I had a friend who played basketball. I’d sit on the side-lines watching him practice, minding his stuff, and feel such pangs of pride watching the way he covered the court, and the lanky layups he’d do. He was just a skinny spotty kid with lank brown hair. I thought we were just really good friends for a long time, but then I realised I was a little bit in love with him.
And then, of course, in my mid to late teens, my interest in other boys’ bodies became difficult to ignore. Some of the boys had porno mags, and I’d be interested in looking at the men more than the women. In the change rooms after PE, I’d try to sneak a look at the top alpha guy naked – one of the worst bullies, actually. Naturally he was bigger than the rest of us, stronger, had matured quicker, and had a big cock and a heavy set of balls. He didn’t mind showing it all off, and more than once flashed the girls a brown-eye out the change-room doors with his nutsack swinging between his legs. They screamed and ran away, but I wonder if they loved it as much as I did.
I looked as much as I thought I could get away with, but still I didn’t think of myself as gay, because I had no real frame of reference to understand what that was.
Then, when I was in year 12, we got a gay man as an English teacher.
He was handsome and unmarried, which was instantly sus. The rumour soon went around the schoolyard that he was a ‘poof’ and so it began. Everyone would say rude things about him in the yard, and be as naughty as they could get away with in all his classes. Boys that he paid attention to in class – just normal teacher attention – were singled out at recess, and this boy would be his ‘bum chum’. I was fascinated by him, but at the same time terrified that somehow all this ‘bum chum’ stuff would somehow deflect and land on me.
In the mornings a young man with very yellow peroxided hair and earrings, presumably the English teacher’s boyfriend, would drop him off out the front of the school in a beat up Torana.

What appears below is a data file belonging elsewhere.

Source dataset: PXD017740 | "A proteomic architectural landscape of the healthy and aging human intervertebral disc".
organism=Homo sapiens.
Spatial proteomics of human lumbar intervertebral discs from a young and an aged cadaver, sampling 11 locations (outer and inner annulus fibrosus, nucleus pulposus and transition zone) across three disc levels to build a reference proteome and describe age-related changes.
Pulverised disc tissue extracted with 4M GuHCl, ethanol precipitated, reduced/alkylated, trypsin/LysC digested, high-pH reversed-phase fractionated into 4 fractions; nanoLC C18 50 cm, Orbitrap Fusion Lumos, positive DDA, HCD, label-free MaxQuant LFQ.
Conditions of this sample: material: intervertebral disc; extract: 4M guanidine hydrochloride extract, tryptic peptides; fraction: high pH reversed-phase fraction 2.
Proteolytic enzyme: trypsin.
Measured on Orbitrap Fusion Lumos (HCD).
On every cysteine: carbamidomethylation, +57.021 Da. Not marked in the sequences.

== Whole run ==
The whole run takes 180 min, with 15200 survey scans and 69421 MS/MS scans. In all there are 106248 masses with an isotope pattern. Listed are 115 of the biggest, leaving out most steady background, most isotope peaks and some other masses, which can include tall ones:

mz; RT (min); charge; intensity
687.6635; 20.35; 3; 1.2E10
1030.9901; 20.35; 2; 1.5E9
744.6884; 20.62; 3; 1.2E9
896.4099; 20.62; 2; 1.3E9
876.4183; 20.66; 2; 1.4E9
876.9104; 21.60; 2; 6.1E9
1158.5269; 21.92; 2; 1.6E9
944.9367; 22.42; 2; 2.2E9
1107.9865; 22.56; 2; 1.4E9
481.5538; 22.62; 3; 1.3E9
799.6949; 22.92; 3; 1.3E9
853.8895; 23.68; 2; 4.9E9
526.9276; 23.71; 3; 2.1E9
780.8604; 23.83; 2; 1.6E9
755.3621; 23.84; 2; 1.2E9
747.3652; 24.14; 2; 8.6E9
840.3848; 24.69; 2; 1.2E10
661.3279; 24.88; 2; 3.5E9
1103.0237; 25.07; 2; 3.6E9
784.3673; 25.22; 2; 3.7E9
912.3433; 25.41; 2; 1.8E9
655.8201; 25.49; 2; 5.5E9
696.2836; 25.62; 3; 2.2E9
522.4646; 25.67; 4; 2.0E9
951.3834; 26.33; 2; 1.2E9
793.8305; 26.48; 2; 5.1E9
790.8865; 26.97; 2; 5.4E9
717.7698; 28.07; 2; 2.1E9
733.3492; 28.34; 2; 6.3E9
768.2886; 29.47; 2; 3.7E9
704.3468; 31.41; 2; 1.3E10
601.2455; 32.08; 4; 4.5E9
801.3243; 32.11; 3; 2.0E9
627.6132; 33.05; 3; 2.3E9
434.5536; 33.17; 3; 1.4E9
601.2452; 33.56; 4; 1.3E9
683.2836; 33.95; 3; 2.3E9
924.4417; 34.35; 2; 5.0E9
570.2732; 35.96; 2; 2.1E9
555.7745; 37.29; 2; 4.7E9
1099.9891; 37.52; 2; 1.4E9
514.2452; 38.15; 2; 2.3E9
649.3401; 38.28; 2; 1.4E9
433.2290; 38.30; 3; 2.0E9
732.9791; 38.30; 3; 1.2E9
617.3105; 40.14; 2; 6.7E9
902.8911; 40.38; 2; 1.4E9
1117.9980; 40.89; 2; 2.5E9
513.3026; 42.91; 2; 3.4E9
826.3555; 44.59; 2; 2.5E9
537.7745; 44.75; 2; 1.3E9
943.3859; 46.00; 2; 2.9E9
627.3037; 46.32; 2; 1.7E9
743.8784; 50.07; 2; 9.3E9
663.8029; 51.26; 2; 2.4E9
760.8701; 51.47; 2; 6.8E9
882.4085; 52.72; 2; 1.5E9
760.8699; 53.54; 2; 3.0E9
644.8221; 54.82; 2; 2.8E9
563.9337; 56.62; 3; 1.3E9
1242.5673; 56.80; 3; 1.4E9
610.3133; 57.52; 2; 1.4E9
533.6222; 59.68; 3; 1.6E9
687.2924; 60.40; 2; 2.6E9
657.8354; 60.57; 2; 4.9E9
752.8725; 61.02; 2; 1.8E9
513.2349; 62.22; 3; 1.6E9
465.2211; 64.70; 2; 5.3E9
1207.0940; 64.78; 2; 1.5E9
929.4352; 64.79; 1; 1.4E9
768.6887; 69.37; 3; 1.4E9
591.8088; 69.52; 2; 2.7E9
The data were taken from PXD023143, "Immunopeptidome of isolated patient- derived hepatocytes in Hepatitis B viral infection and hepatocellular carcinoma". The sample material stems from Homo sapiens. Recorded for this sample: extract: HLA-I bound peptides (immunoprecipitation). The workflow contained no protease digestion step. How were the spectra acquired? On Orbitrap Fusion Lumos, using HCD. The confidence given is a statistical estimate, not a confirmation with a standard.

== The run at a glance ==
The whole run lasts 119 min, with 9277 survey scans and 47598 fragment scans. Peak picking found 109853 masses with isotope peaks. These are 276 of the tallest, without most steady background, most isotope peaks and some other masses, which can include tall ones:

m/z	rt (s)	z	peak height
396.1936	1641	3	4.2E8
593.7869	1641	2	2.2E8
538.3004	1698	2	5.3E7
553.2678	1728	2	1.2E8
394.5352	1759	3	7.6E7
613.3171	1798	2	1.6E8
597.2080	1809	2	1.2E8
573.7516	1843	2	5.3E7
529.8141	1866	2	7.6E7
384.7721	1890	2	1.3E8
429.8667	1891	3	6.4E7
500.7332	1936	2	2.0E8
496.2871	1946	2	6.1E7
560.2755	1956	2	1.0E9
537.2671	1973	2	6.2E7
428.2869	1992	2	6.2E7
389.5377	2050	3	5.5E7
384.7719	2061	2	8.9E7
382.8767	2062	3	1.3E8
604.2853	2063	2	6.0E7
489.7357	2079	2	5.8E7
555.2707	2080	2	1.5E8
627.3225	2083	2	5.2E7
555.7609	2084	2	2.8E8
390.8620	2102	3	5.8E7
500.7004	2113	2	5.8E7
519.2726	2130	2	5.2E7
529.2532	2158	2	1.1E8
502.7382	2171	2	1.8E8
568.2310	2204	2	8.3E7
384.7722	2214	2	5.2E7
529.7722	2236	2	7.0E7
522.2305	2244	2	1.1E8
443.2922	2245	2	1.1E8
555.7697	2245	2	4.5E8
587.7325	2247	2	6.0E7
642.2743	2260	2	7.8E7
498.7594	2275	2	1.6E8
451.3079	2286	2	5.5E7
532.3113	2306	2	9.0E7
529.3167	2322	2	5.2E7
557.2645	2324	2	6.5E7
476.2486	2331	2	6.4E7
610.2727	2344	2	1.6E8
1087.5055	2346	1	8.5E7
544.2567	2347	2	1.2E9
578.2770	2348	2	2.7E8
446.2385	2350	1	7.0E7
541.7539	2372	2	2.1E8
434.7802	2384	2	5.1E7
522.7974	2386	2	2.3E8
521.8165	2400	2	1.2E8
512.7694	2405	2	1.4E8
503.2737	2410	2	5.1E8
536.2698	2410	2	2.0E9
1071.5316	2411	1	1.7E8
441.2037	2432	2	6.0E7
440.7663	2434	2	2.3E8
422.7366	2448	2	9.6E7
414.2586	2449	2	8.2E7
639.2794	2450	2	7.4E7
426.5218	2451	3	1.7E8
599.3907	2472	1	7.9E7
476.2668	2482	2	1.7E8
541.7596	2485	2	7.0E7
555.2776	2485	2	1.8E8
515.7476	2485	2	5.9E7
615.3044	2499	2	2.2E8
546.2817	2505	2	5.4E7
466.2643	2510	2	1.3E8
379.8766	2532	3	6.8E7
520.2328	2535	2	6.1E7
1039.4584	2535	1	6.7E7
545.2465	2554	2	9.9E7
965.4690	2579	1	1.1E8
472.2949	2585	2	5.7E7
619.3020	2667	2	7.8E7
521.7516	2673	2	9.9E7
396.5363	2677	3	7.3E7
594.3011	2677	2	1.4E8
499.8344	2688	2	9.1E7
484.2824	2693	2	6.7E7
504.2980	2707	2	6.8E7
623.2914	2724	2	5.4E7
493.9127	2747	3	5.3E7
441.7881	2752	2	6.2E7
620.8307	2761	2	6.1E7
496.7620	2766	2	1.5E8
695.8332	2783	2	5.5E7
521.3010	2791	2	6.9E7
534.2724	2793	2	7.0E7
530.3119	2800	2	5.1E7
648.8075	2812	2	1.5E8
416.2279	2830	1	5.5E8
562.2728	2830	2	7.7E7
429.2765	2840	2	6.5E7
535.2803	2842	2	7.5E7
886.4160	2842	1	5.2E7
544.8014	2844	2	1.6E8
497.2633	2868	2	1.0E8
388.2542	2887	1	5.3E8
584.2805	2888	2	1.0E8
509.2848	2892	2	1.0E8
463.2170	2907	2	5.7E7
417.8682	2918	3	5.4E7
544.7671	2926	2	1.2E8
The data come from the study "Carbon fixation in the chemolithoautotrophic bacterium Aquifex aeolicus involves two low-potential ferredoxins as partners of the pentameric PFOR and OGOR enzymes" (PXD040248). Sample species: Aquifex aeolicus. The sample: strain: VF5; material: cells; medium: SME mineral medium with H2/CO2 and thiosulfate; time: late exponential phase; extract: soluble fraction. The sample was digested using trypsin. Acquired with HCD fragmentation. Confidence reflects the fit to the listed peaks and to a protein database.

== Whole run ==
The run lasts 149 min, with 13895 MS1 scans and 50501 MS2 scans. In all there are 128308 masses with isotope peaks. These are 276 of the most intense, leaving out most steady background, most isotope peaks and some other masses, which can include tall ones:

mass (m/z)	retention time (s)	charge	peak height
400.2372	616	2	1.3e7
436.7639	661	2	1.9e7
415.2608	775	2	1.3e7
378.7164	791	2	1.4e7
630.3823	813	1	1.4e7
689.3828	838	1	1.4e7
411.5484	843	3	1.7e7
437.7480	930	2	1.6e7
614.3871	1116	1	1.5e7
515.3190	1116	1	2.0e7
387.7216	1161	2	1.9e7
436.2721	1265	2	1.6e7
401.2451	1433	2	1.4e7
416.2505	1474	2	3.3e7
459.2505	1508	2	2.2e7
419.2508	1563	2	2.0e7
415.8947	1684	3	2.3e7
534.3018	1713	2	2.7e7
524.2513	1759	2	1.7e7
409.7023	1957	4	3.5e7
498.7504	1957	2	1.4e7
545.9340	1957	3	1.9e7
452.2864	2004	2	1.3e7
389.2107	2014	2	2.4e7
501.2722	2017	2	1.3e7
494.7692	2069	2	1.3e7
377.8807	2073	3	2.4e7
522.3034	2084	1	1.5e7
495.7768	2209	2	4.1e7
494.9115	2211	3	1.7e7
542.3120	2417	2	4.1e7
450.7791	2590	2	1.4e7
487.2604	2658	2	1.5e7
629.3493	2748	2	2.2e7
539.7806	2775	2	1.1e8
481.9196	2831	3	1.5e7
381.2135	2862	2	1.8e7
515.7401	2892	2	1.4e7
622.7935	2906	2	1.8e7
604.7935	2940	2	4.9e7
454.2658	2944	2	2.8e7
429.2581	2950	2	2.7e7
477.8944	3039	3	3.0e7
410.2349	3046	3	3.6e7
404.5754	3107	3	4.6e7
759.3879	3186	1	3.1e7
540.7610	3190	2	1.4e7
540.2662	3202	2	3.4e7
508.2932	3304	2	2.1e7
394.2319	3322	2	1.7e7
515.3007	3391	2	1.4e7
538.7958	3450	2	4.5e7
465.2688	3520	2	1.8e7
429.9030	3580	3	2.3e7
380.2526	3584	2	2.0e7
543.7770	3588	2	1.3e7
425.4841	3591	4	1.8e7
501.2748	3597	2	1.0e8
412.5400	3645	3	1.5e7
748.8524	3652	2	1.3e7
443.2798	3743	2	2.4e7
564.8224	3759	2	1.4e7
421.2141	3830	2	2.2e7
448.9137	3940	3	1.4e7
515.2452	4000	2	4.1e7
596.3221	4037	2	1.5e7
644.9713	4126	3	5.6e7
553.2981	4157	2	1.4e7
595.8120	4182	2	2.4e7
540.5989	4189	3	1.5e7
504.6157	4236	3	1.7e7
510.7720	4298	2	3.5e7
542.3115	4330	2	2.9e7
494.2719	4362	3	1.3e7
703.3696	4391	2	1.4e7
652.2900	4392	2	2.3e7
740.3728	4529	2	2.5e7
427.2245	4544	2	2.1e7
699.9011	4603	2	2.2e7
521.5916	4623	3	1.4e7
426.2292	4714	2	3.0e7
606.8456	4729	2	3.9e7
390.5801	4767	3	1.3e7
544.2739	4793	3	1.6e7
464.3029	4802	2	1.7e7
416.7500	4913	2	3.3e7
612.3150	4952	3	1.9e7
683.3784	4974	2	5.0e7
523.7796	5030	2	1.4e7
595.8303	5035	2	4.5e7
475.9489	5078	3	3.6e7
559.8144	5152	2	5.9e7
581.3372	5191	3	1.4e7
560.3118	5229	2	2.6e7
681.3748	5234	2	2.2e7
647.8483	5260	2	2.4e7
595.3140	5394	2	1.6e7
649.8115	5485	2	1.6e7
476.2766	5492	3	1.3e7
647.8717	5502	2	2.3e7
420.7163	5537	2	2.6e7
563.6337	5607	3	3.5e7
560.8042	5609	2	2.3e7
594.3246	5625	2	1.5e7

One Monday morning – and I remember this very clearly – we were all lined up in our forms on the bitumen basketball courts at the end of A Block. The Headmistress, an old woman with suspiciously black bouffant hair, was standing on the first landing of the external fire-escape and addressing us. I can’t remember what she used to talk about, but I’m pretty sure we would sing Advance Australia Fair. We’d stopped singing God Save the Queen in the 70s.
This one morning, assembly had just got underway when the Torana pulled up at the curb and my English teacher got out. He was late. He slammed the door and walked to his place near his form, and as he did so the peroxided number in the Torana pulled out onto the road, then dropped the clutch, spun the wheels and did a big smoky burn-out. The tail of the car shifted, the tyres bit, and he tore off down the road. We could smell the burnt rubber.
I was shocked at how blatant it all was – in front of the Headmistress no less! – and also elated, as I think any schoolboy is when witnessing misbehaviour that he’s not a part of and is not going to get in trouble for.
My English teacher pretended nothing had happened, just stared up at the Headmistress waiting for her to continue speaking, but a minute or two later I saw him smirking into his polo-neck.
I was good at English and enjoyed his classes. I loved reading and writing and he was the only one of my teachers who had ever really encouraged that. I loved it. He would bring me specific books to read outside the curriculum, and I ate them up.
During my last year of high school we had quite a few new teachers fresh out of college. I presume positions in the city were more sought after and were nabbed by the more experienced teachers. Or maybe the young newbies were sent down to country schools for their first placement as a matter of course. They were so city-ish, slightly punk seeming to me, but then again what did I know about punks? One of them, a woman with an asymmetrical haircut and a whiff of patchouli about her, got a bit tipsy at the school social and pretend-slapped me for some reason, which we all laughed at.
They were all pretty friendly with the students, and would chat if we saw them down the street, or muck around with you if they were on yard duty, talking to you as if you were a contemporary. The English teacher was one of this mob, so I never thought it was at all odd when he invited me to come over to lunch on a Saturday, as I had a book to return to him.